Linear Algebra Marathon & Questions
This is a marathon thread for linear algebra. Please aim to pitch your questions for first-year/second-year university level maths. Excelling & gifted/talented secondary school students are also invited to contribute.
(mod edit 7/6/17 by dan964)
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To accompany the corresponding calculus thread.
First question (spectral theorem, familiarity with dot product recommended):
Last edited by dan964; 7 Jun 2017 at 4:41 PM.
Last edited by InteGrand; 30 Oct 2016 at 5:34 AM.
A nice and simple question for first year uni students:
Prove the Cauchy-Schwarz inequality.
This is not a first year level problem...
unless you're asking for the vector form of the inequality.
For the sum form of the inequality, the proof is trivial.
Consider the following quadratic equation in x:
In future, you should not omit detail, unless the context makes it clear. Which for this one, probably means vector form.
If I am a conic section, then my e = ∞
Just so we don't have this discussion in the future, my definition of the natural numbers includes 0.
If I am a conic section, then my e = ∞
Just so we don't have this discussion in the future, my definition of the natural numbers includes 0.
(This result gives the first glimpse of why analysis of infinite dimensional vector spaces is far more subtle than that on finite dimensional vector spaces. A sequence can converge with respect to one norm but not with respect to another.)
Last edited by seanieg89; 16 Nov 2016 at 3:17 PM.
If you managed to prove the Cayley-Hamilton theorem for complex matrices using a property of complex matrices (like that diagonalisable complex matrices form a dense set), would this automatically also imply the theorem for any field (or commutative ring), because the theorem is basically a bunch of algebraic identities that hold for any given matrix, and multiplication and addition etc. will all behave the same way regardless of what field the entries of the matrix come from?
Would probably depend on exactly how you proved it. Most proofs would be valid for arbitrary fields, but if you did it using some very special facts about C, I don't know if it is any easier to pass from Cayley Hamilton for C to Cayley Hamilton for F than it is to just prove Cayley Hamilton for F from scratch.
Ill take a good look at this thread along with the advanced marthons while im overseas goodluck people
I understood what you were asking, but the arbitrary field proofs of CH that I know of are rather short, so it seemed an odd detour to go via the complex special case.
In any case, I think you can make your idea rigorous but it takes a bit more care and precision than in your paragraph. I think something like my argument below would work, but forgive any sloppiness as my algebra is quite rusty.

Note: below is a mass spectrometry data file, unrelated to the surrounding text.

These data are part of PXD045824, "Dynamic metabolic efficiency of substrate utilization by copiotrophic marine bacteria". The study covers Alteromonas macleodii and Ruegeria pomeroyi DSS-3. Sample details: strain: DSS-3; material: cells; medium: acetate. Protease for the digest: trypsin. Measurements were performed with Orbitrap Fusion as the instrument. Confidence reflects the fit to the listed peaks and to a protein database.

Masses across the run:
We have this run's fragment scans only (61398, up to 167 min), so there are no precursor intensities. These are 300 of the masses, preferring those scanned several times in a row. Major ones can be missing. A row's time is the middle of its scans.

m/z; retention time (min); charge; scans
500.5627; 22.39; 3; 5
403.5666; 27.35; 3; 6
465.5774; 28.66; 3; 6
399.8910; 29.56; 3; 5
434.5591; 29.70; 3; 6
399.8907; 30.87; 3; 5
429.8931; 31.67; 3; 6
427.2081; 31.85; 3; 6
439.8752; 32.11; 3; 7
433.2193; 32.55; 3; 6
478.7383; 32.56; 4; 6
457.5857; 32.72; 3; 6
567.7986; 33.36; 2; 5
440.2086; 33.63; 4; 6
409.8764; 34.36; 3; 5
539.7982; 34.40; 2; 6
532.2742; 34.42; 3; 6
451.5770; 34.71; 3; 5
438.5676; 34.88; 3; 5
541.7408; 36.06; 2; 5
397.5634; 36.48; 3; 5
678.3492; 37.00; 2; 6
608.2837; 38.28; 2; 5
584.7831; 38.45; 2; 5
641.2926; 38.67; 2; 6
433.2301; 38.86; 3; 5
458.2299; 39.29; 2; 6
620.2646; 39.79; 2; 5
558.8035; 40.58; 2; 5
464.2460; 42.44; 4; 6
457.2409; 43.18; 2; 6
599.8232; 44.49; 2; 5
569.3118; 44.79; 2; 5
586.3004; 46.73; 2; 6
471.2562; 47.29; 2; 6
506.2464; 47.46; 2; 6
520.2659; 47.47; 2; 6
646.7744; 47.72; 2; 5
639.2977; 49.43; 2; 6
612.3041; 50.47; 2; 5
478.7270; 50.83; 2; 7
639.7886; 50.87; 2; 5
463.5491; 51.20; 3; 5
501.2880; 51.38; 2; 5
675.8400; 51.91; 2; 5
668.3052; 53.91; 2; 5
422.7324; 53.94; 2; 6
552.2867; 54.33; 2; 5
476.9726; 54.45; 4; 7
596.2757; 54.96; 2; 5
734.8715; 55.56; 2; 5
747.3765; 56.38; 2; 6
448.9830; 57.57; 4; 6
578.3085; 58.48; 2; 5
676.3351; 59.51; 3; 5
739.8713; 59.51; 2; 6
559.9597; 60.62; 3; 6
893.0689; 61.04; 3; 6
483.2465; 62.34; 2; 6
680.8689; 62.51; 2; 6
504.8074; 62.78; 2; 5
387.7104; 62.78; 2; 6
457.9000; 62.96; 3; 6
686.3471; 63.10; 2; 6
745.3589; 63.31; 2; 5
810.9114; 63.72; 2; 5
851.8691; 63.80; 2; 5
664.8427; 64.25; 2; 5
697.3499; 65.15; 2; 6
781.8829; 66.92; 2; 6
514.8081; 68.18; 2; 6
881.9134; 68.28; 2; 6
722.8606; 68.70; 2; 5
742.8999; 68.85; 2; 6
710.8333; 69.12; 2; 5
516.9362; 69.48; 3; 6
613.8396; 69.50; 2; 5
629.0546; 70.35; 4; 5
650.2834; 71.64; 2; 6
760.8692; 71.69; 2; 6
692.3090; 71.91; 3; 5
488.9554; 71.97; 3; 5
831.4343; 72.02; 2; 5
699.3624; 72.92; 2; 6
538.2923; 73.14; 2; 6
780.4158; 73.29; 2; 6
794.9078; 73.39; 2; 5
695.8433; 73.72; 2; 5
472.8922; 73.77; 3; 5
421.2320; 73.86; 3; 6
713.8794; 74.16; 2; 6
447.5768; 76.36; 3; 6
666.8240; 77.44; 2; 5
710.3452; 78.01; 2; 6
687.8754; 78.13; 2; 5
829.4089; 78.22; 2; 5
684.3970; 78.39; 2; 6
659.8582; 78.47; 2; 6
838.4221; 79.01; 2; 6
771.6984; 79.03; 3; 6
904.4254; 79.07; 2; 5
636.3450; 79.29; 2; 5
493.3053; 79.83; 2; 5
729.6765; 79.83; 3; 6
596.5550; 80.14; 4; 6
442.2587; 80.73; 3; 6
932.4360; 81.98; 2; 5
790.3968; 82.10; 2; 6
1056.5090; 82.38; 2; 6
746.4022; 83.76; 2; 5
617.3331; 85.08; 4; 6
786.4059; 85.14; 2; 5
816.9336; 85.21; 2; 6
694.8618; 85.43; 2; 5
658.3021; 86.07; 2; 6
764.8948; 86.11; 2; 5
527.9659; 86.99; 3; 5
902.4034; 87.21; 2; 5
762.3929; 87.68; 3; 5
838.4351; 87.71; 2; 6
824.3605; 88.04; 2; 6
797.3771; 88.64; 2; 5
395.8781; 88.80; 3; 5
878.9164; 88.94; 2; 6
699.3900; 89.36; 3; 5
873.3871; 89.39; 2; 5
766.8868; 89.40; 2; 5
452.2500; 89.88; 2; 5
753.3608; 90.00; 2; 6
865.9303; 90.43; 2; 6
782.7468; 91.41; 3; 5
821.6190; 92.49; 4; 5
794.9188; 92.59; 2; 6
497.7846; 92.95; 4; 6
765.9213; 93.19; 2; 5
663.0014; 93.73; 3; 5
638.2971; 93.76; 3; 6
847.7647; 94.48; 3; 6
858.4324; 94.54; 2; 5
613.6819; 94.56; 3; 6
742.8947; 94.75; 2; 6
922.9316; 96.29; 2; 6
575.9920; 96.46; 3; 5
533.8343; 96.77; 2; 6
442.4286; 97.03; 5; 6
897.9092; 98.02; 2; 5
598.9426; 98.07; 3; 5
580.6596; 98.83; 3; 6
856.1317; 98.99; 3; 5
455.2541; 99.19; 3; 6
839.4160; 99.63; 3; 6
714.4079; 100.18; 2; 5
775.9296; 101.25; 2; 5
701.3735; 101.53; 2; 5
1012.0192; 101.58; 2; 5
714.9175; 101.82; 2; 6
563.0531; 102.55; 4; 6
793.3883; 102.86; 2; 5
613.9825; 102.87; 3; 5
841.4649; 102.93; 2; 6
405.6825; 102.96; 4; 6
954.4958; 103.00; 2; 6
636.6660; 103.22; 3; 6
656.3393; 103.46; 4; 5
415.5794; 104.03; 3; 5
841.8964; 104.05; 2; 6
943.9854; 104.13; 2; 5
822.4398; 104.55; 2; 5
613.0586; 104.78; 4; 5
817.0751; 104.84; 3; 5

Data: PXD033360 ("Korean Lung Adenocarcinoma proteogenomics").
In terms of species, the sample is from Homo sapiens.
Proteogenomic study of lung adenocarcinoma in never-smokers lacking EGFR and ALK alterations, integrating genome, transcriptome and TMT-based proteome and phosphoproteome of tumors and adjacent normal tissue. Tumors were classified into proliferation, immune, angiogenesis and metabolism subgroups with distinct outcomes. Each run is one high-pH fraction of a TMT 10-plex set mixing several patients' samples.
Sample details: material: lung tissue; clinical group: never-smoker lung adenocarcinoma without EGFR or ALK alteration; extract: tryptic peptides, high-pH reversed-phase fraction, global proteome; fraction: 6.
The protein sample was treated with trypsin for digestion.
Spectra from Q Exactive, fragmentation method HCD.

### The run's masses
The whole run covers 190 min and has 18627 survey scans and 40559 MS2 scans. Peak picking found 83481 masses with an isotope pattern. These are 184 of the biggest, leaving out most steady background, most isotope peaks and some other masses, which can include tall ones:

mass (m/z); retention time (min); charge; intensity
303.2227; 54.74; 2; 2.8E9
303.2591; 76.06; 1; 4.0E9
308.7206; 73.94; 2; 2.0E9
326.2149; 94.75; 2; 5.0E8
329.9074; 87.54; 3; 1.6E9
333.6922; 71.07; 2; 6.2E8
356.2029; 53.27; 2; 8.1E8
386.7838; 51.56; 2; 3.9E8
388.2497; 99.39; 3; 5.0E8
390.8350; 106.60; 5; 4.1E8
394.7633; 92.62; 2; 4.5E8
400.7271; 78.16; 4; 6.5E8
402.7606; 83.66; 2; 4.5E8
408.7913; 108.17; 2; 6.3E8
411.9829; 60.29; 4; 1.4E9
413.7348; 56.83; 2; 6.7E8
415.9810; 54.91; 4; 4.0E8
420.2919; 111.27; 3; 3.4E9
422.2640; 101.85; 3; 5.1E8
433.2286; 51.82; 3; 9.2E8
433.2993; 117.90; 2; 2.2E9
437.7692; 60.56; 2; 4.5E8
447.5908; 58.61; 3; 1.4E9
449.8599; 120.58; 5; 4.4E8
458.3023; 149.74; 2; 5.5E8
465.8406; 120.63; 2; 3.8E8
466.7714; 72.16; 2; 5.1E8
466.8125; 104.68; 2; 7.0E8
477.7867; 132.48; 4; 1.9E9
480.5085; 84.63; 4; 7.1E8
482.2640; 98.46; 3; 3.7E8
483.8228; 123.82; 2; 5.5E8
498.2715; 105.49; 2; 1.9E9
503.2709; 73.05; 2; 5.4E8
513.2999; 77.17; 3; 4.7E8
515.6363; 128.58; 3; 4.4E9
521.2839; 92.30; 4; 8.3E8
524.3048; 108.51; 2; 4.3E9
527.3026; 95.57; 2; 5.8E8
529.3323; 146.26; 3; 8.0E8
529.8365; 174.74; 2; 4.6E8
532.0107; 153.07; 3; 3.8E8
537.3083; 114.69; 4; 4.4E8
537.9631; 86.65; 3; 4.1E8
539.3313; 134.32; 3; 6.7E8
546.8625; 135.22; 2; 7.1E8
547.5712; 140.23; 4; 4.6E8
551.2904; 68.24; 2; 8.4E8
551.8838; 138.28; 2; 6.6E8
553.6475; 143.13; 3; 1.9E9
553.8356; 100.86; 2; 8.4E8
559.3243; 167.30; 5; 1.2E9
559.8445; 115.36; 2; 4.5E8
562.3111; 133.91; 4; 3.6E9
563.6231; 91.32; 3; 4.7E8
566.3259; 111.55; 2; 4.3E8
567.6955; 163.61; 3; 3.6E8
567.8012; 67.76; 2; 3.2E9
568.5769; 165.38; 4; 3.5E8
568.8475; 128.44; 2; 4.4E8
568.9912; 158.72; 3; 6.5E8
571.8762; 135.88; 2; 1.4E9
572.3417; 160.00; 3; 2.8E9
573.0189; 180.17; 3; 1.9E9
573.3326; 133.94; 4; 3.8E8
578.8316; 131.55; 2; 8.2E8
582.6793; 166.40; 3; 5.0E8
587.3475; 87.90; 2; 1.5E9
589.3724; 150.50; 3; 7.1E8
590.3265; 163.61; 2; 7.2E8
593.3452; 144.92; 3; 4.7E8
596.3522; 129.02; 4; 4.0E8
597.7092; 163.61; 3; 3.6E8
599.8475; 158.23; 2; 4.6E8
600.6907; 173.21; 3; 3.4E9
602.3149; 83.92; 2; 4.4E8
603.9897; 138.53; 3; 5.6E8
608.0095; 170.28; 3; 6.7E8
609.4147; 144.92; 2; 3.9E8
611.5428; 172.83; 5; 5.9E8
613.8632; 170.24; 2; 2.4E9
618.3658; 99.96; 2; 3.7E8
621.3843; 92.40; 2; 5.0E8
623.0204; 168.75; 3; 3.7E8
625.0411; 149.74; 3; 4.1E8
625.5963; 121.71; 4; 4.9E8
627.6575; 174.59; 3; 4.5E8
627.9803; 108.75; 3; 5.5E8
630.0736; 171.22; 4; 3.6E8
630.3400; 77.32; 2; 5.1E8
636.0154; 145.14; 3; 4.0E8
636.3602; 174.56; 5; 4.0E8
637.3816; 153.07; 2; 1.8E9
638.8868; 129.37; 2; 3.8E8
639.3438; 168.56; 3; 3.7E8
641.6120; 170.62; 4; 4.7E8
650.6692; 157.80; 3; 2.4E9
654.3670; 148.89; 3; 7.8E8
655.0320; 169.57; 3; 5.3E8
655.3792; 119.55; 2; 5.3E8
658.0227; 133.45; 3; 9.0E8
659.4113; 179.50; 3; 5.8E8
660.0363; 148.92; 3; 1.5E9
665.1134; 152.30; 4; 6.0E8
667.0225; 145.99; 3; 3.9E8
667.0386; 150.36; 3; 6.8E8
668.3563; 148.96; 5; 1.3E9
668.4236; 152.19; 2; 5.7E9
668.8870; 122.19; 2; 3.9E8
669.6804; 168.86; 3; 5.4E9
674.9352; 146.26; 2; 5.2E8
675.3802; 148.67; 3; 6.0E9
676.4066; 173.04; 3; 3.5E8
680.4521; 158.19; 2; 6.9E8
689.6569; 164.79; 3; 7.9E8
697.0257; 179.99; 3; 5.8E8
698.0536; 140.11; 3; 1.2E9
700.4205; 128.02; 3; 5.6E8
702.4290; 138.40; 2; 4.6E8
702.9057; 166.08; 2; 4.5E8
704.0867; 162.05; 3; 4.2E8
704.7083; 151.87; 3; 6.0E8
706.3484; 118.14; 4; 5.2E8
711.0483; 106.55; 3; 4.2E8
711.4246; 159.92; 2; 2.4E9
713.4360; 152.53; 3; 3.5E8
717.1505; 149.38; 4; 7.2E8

Eg we would first observe that for an arbitrary matrix A over an arbitrary field K, the entries of p_A(A) are all fixed integer polynomials in the entries of A. We can map these integer polynomials to polynomials with coefficients in K by mapping the coefficients to K via the homomorphism m |-> 1+1+...+1 (m ones). The entries of p_A(A) are then given by these image polynomials evaluated at the entries of A, which are in K.
Note however that this polynomial homomorphism is not injective, because 2x and 0 both get regarded as the zero polynomial in (Z/2Z)[X] for instance.
However, in the complex case (in fact in arbitrary characteristic zero case), this mapping is injective. Hence, if the matrix has entries in C, then P_A(A) has entries that are integer polynomials in the entries of A, and if these polynomials vanish for all choices of entries, this implies they have all coefficients equal to zero. By injectivity, this implies that the the original integer polynomials have all coefficients zero and hence the entries of p_A(A) will be zero for arbitrary K.
Prove the following, for any positive integer n:
good luck. you'll need it.
Last edited by Paradoxica; 22 Nov 2016 at 11:03 PM.
If I am a conic section, then my e = ∞
Just so we don't have this discussion in the future, my definition of the natural numbers includes 0.
First year courses have different content at different universities, and lecturers who write exams for these courses are way less constrained by things like syllabi than the people who write HSC exams.
Think of this thread as a place to post questions accessible by a first year student (on the knowledge front), with any terminology that would not be standard in all first year courses clarified.
In this sense it is similar to the advanced mx2 marathon, just you are a little less handcuffed re: the methods you can use and a higher standard of rigour is expected. And as always for these threads, I think the ideal question is more demanding on the ingenuity/creativity/intuition front than on the knowledge front.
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